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Memorial service for Hannah Anderson's mom, brother to be public

Hannah Anderson arrives at a fundraiser to help cover the Anderson family funeral costs on Aug. 15.
Hannah Anderson arrives at a fundraiser to help cover the Anderson family funeral costs on Aug. 15.Howard Lipin / Zuma Press

This weekend's memorial service for kidnapped teen Hannah Anderson's mother and brother will be open to the public, it was announced Tuesday — and the church is bracing for an overflow crowd.

Guardian Angels Roman Catholic Church in Santee, Calif., where Hannah's parents are parishioners, is expecting a thousand or more mourners and is prepping the parking lot to accommodate those who can't fit inside on Saturday morning, a church employee said.

Christina Anderson, 44, and her 8-year-old son Ethan were murdered Aug. 3 by family friend James Lee DiMaggio, who rigged his house to burst into flames and abducted 16-year-old Hannah, authorities say.

San Diego police said Tuesday they will not reveal a possible motive for the double murder and kidnapping because they don't want to "victimize her a second time."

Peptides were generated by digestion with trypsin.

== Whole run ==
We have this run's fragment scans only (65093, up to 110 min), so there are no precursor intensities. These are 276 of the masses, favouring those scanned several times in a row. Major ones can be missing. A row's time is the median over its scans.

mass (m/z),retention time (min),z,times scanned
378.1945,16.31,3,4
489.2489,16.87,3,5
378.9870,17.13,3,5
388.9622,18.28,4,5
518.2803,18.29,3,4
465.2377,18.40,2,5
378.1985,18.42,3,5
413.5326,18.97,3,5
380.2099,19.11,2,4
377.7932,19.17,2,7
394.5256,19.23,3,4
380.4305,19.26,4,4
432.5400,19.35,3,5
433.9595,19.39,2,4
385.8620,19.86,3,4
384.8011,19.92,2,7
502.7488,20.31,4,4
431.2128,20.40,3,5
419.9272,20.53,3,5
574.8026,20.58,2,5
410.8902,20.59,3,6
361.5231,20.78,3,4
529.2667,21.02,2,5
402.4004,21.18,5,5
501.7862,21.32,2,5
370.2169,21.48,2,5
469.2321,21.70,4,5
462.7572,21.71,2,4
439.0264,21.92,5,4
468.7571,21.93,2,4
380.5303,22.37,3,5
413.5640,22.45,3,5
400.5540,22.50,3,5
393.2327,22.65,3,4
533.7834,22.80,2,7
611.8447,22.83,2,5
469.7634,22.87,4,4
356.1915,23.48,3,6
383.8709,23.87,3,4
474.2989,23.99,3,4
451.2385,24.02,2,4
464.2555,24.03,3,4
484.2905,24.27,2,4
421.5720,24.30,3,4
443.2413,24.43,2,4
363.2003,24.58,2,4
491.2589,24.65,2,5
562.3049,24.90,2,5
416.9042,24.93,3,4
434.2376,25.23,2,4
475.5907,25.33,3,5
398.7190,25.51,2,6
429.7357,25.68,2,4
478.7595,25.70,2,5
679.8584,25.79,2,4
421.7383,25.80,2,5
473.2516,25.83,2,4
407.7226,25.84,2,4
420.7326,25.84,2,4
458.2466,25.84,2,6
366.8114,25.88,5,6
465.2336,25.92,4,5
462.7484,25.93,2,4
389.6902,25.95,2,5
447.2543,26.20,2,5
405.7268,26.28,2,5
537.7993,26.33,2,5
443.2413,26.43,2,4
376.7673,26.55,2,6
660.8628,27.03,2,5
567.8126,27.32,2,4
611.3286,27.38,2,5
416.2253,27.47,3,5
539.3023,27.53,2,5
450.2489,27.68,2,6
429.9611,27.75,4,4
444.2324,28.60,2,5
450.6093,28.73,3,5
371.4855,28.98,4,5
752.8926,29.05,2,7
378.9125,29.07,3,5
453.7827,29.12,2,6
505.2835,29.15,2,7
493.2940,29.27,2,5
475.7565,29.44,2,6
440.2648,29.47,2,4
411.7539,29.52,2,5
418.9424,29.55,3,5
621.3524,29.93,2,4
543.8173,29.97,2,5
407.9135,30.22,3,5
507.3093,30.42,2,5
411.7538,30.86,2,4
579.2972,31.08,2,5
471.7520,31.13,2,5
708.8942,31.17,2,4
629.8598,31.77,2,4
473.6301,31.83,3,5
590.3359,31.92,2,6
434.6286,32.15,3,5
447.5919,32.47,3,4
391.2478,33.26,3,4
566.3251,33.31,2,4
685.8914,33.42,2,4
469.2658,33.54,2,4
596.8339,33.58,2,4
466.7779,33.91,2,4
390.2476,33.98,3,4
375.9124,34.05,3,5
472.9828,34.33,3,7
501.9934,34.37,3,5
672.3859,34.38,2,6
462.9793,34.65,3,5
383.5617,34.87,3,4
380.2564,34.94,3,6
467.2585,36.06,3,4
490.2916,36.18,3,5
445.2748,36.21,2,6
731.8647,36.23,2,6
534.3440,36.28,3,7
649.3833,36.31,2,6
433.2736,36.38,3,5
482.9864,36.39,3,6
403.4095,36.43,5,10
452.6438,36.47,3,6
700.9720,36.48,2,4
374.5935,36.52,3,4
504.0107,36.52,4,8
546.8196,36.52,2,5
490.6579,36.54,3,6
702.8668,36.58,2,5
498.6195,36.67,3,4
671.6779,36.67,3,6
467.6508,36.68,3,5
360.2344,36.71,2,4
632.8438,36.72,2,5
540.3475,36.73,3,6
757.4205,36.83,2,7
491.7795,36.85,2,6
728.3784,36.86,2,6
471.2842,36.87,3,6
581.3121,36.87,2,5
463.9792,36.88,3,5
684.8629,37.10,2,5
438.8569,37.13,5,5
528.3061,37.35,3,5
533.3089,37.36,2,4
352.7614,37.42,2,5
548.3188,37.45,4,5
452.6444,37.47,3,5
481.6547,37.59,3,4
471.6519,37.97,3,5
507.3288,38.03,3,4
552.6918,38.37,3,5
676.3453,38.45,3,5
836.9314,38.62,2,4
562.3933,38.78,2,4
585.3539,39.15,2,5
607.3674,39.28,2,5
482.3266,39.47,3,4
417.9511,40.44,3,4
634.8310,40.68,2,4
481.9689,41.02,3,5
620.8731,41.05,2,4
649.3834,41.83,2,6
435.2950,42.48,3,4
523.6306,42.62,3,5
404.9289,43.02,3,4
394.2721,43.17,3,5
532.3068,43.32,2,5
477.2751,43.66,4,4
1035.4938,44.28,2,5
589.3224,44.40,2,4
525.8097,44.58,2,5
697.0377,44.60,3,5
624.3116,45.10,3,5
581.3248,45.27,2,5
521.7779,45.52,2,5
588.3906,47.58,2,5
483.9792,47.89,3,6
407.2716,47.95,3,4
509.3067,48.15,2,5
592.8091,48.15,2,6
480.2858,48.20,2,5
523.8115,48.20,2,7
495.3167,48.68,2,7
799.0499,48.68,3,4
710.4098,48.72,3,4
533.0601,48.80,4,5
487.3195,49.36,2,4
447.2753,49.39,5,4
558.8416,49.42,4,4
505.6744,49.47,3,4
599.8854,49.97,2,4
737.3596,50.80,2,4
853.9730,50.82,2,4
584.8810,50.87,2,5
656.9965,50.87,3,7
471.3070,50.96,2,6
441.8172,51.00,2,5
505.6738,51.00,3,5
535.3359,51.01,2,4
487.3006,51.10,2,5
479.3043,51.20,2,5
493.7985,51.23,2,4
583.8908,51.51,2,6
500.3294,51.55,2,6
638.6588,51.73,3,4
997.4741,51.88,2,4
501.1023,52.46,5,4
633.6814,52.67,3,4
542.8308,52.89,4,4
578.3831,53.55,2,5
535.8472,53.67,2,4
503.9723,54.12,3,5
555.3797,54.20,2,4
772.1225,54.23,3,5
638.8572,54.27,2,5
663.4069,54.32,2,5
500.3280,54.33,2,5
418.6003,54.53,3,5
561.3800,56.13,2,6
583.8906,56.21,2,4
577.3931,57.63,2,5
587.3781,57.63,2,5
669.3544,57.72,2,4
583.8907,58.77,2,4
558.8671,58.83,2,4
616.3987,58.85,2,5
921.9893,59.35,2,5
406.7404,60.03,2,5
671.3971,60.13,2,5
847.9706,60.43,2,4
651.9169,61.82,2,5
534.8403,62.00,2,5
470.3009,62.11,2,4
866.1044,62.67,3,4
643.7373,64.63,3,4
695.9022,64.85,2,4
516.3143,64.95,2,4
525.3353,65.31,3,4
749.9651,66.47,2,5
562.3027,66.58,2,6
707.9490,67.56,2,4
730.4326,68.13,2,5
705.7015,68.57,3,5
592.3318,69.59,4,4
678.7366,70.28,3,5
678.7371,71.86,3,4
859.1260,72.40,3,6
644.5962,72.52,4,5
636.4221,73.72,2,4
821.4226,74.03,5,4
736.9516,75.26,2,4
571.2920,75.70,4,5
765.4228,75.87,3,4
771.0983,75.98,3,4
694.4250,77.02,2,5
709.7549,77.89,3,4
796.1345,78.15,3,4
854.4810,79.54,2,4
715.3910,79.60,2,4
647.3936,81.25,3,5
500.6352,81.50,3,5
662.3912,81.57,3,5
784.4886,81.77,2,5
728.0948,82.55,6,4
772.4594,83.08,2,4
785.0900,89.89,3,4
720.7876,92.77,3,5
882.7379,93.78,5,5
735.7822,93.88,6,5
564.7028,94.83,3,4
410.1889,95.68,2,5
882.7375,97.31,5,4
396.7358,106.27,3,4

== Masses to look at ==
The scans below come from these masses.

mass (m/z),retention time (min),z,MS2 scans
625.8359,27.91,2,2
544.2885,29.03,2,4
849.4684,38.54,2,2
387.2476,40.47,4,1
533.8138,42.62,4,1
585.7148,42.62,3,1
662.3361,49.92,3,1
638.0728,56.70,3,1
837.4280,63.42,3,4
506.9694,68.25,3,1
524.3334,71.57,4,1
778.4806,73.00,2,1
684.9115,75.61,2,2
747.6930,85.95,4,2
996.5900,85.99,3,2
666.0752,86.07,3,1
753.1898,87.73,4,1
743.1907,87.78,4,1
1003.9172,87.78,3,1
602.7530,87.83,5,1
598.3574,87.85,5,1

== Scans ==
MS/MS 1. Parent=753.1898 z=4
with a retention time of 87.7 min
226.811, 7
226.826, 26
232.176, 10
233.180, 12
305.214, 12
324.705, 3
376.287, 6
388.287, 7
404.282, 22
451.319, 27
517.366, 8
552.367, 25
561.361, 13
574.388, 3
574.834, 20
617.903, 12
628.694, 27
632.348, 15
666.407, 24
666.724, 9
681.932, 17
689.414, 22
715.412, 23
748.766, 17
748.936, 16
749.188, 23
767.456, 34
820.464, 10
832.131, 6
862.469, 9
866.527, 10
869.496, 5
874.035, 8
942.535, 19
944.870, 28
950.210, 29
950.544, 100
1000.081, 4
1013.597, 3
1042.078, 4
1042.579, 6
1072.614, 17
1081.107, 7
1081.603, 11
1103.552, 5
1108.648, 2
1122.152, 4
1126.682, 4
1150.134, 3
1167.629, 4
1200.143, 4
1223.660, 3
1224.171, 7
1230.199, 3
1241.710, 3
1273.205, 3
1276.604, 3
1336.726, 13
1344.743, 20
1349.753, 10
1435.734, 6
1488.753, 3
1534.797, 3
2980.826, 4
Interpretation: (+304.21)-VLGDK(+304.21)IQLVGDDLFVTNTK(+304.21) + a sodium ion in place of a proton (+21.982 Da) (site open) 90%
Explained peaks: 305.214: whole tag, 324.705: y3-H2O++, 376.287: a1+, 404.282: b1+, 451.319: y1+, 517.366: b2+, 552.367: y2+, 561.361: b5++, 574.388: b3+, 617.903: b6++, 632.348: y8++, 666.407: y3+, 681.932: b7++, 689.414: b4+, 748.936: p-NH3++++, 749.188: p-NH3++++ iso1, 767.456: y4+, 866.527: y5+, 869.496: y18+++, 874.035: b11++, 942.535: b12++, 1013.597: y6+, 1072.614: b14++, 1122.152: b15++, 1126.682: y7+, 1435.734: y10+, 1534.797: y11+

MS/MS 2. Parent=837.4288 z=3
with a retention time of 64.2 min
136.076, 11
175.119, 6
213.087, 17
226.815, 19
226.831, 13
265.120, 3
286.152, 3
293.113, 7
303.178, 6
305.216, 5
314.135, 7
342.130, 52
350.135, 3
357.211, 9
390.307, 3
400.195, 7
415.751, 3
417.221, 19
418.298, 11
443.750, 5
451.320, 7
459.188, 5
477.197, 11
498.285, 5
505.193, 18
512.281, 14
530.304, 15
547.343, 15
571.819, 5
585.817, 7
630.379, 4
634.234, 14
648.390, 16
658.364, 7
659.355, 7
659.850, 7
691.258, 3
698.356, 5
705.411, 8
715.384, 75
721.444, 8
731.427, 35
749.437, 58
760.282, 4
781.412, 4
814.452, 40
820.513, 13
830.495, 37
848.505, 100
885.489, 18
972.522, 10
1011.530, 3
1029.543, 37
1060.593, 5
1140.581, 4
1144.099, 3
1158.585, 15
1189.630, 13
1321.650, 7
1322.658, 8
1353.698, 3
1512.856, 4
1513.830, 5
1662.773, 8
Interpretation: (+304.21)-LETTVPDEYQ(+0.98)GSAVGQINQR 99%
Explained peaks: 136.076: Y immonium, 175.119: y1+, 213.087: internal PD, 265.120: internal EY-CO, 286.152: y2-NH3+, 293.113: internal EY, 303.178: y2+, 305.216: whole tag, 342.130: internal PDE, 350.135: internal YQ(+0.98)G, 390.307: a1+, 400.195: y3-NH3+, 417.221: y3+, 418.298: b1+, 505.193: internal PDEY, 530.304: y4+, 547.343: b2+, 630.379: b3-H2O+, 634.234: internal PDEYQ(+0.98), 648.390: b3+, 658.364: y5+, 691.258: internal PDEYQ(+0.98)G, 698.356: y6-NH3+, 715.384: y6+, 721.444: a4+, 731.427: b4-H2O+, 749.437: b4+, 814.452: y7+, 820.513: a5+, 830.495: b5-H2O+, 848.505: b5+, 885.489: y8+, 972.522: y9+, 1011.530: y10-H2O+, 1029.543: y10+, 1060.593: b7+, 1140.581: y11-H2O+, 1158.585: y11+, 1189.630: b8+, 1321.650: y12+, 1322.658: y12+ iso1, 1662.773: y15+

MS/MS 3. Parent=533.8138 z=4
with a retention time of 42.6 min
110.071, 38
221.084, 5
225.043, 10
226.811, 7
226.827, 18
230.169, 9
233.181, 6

“Hannah is a minor, and we have to bear in mind that anything we say, anything we do, anything we write is going to stay with her the rest of her life,” Jan Caldwell, a spokeswoman for the San Diego County Sheriff's Department, told NBC San Diego.

Although secrecy surrounds the investigation, new details about the case have emerged:

  • DiMaggio used a timer to set the fire at his Boulevard, Calif., log-cabin home, where authorities then discovered the bodies of Christina, who was killed by a blow to the head, and Ethan.
  • After DiMaggio hit the road with Hannah, his Nissan Versa was caught on camera at a Border Patrol checkpoint hours before firefighters were called to the home. "We knew he had about a 20-hour head start on us," Caldwell said.
  • DiMaggio named Hannah's paternal grandmother as beneficiary of his $112,000 insurance policy, said his family's spokesman, Andrew Spanswick.

DiMaggio, 40, was shot dead in the Idaho wilderness where he and Hannah had camped out for several days until four horseback riders who encountered them in the back country tipped off police.

After being rescued unhurt, Hannah was reunited with her father, Brett, and has since appeared at two fundraisers for her family and answered some questions about the ordeal on a social-media site.